I’ll tell councillors one thing. Once the cold coats your bones on a vicious night and one has no place to go, it’s naturally only a matter of time till the negative thoughts begin to creep in, leaving the gate wide open for blind rage.

As some councillors wrote in a recent letter to former mayor John Tory, an estimated 30 to 50 per cent of TTC Special Constable interactions involve passengers who are experiencing homelessness, have a mental health challenge, are in crisis, or are under the effects of an intoxicant.

Although this data is anecdotal, it should come as no surprise. As a person who rides the TTC every day, I’m shocked that this anecdotal data isn’t actually as high as 90 per cent because that, from the many incidents I’ve personally witnessed, would be far more accurate.

But it’s not just TTC. This is a general crime spike in Toronto that is a by-product of the current insecurities that accompany living here.

Toronto Police Service data shows a 17.2 per cent increase in overall major crimes in 2022. People are desperate. People are being driven to a point of anger that can be witnessed in the data.

I’m not particularly against increased policing on TTC as a result. If I had a daughter who uses transit on a daily basis, I’d breathe easier knowing that officers are deployed to ensure she arrives home safely.

What I do have a problem with, however, is making an effort to increase the safety of TTC passengers while ignoring tasks that can be done to address the root of the issue.

According to the latest National Rent Report, year over year, the average monthly rent in January for a one-bedroom in Toronto was up 20.8 per cent. Twenty point eight per cent! With rates like this, it makes sense that homeless shelters are overflowing which directly affects the increased TTC criminal incidents.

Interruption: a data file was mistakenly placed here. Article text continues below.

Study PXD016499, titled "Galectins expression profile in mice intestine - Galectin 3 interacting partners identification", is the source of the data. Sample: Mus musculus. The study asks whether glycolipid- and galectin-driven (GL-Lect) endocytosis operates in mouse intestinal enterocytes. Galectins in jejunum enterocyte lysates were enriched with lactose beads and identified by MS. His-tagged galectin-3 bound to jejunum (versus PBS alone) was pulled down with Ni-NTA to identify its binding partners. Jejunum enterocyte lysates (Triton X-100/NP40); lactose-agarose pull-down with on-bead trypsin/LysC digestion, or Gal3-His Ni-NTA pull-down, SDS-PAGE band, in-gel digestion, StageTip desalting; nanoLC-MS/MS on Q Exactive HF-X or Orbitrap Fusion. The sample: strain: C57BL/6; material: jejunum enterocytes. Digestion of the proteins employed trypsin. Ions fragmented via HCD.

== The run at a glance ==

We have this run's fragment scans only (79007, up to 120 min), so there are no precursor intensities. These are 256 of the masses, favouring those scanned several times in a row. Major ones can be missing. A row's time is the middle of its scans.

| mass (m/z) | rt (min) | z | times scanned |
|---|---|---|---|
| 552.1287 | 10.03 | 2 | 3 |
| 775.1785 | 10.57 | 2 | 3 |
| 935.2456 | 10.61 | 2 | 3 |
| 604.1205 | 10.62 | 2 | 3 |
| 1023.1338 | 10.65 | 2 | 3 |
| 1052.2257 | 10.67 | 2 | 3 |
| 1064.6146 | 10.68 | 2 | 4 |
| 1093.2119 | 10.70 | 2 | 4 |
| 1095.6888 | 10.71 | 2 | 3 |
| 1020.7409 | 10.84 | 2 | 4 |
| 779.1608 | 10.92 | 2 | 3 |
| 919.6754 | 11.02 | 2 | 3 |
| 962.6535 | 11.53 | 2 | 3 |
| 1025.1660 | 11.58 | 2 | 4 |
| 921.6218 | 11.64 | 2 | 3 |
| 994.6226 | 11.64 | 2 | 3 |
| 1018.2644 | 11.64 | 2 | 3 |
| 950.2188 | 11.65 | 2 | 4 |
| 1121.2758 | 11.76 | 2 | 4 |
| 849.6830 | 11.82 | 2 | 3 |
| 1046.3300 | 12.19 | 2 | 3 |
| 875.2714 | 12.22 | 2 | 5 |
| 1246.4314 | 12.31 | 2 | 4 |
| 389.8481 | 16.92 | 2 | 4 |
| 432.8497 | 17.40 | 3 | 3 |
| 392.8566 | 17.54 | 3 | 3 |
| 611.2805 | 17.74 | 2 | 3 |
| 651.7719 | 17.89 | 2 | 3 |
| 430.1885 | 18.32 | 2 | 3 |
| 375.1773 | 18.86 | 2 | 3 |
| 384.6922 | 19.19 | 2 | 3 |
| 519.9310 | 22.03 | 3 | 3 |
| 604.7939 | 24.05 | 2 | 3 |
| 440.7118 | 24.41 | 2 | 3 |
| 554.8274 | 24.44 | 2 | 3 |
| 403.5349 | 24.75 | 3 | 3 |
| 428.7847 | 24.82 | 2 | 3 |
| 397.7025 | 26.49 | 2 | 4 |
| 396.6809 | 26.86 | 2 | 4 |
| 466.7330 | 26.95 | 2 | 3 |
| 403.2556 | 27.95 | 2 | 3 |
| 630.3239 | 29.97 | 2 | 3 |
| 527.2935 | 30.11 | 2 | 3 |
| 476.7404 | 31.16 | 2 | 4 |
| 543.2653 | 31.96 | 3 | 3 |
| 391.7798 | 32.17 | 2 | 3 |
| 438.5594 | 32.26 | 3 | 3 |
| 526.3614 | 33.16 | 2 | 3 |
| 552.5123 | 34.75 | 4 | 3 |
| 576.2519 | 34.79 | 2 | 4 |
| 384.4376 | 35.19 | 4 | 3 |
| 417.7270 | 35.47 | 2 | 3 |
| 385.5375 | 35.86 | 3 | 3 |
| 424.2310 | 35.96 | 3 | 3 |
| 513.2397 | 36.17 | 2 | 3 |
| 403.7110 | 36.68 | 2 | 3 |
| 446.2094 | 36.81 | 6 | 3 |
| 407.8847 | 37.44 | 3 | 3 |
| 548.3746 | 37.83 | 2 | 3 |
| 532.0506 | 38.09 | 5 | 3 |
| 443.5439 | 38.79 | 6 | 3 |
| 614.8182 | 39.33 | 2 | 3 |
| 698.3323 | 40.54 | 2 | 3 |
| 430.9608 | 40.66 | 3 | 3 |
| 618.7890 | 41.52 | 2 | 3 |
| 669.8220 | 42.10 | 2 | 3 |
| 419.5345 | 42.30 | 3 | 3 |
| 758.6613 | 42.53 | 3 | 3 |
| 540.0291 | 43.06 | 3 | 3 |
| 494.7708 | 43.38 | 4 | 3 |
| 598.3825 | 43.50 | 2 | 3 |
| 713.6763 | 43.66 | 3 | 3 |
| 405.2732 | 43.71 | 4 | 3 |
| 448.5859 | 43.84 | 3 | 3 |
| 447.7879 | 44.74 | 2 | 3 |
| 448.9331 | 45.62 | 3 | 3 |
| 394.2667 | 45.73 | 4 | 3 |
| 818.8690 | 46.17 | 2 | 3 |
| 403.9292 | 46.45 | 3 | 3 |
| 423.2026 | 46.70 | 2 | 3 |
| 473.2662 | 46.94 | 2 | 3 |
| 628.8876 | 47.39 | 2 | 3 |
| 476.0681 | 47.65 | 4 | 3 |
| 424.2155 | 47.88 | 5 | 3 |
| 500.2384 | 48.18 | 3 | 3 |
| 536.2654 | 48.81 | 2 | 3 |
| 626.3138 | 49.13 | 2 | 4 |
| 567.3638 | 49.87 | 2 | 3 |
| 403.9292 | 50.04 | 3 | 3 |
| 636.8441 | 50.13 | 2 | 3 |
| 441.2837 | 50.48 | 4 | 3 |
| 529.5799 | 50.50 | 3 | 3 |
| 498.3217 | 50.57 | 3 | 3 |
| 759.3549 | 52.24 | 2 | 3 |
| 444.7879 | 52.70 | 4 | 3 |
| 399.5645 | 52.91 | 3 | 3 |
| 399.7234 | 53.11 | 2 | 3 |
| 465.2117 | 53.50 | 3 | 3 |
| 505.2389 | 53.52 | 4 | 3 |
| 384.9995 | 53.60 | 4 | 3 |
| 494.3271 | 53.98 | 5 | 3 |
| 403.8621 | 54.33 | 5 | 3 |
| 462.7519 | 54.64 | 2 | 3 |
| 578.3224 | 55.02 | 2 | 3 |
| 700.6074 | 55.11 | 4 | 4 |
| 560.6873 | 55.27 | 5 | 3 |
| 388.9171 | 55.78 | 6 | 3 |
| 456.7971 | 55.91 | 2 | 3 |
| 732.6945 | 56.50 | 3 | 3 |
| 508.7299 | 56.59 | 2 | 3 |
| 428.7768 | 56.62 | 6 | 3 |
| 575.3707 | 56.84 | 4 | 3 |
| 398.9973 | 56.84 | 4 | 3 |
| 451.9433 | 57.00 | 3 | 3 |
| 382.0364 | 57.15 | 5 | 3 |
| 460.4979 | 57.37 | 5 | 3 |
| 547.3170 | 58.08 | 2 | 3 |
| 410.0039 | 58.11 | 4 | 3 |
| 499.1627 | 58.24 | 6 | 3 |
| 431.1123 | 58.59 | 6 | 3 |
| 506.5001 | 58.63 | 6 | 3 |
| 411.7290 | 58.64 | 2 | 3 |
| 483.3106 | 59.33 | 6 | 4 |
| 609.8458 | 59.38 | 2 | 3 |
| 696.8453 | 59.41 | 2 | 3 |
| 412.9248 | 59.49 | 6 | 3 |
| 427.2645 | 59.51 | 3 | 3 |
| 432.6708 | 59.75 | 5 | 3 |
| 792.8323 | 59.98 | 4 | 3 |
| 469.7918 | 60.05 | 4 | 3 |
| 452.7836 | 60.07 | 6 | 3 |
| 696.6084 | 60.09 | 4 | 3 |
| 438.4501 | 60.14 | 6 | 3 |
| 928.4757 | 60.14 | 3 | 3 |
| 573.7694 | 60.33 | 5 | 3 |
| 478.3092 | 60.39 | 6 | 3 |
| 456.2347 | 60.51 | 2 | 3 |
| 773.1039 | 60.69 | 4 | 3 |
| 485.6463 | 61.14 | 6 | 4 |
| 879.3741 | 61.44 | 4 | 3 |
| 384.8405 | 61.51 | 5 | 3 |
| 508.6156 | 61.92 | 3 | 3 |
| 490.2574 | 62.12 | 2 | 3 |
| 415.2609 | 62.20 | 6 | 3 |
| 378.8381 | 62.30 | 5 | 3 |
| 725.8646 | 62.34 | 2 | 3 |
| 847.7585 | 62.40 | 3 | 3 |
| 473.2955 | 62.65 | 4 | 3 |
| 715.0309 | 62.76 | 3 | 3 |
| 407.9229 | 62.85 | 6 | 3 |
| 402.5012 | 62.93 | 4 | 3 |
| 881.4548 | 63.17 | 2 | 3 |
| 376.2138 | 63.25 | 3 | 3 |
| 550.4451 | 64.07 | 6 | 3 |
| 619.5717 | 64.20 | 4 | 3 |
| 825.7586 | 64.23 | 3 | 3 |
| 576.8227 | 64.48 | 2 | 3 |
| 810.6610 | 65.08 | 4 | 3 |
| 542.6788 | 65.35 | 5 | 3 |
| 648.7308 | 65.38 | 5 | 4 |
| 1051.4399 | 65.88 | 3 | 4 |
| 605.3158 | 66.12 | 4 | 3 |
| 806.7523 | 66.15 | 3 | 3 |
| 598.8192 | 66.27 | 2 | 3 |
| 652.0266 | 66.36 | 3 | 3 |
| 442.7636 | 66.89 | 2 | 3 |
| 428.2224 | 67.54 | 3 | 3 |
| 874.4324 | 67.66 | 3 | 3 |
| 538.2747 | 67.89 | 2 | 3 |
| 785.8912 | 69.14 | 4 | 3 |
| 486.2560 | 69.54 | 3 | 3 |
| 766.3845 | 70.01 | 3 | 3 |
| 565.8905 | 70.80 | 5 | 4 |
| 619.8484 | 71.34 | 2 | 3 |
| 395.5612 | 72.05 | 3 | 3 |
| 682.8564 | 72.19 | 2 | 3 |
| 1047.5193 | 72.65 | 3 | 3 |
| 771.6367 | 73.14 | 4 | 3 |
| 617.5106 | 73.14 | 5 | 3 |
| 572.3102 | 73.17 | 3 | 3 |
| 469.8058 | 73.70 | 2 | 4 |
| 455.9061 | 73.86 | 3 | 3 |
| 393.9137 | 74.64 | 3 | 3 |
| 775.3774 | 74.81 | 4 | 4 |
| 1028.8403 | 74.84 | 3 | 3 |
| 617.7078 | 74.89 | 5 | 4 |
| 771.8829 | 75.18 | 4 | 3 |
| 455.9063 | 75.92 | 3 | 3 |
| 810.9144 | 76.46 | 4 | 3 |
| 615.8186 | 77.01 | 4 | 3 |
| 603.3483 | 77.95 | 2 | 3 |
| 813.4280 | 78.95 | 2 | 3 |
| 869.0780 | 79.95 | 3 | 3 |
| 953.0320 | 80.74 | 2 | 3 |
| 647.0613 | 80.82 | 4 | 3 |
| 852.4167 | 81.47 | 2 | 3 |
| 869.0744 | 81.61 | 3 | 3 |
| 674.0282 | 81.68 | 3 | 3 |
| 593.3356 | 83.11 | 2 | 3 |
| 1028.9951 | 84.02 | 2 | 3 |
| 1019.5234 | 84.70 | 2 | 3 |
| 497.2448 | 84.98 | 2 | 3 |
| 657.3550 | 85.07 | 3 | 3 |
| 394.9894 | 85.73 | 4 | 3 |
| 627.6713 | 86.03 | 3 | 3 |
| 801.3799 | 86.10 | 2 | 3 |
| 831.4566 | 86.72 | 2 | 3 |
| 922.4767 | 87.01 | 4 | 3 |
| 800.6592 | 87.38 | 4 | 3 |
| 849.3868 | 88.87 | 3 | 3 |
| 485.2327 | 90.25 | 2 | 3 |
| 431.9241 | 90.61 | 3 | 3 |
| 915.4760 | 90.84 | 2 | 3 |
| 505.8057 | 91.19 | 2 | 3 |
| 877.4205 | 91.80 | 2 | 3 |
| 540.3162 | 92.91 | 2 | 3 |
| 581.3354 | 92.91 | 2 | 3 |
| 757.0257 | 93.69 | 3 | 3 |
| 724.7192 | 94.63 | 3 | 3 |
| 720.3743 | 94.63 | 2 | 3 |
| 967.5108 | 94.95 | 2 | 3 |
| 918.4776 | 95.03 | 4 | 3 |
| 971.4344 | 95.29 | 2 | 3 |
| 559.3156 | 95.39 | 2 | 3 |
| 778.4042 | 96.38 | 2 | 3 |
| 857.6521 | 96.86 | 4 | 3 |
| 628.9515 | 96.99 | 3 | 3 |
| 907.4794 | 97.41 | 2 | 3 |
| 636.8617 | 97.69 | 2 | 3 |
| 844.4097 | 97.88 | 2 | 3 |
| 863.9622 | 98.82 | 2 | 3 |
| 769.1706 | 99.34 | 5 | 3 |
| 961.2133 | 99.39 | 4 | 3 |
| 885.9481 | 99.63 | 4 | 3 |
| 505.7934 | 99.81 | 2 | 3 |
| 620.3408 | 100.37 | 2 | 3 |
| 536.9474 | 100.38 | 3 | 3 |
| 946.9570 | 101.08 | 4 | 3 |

Furthermore, as the letter to Tory mentioned, officers have been witnessed kicking out homeless people sleeping inside city trains. This I’ve seen with my own eyes as well. Individuals who are just sleeping, disturbing no one, being woken up and kicked back out into the cold streets with no warm place to go.

What is the point of deploying officers to ensure the safety of passengers if the same officers are amplifying the anger and animosity in these people experiencing homelessness which leads them to act irrationally? The circle of life, I suppose.

Now, I get it. Governing a city like Toronto is complicated and councillors by no means have an easy job. It’s impossible to keep everyone happy. Most CEOs will tell you that you have to be cut-throat to run a successful business. And a city is just that, a business.

So perhaps I’ll speak from a business perspective. What good is it to invest money into solving an issue if the perceived solution, by itself, is actually adding to the initial problem?

Maybe running a city shouldn’t just be a business.

Amarachi Amadike is a Local Journalism Initiative Reporter for Beach Metro Community News. His reporting is funded by the Government of Canada through its Local Journalism Initiative.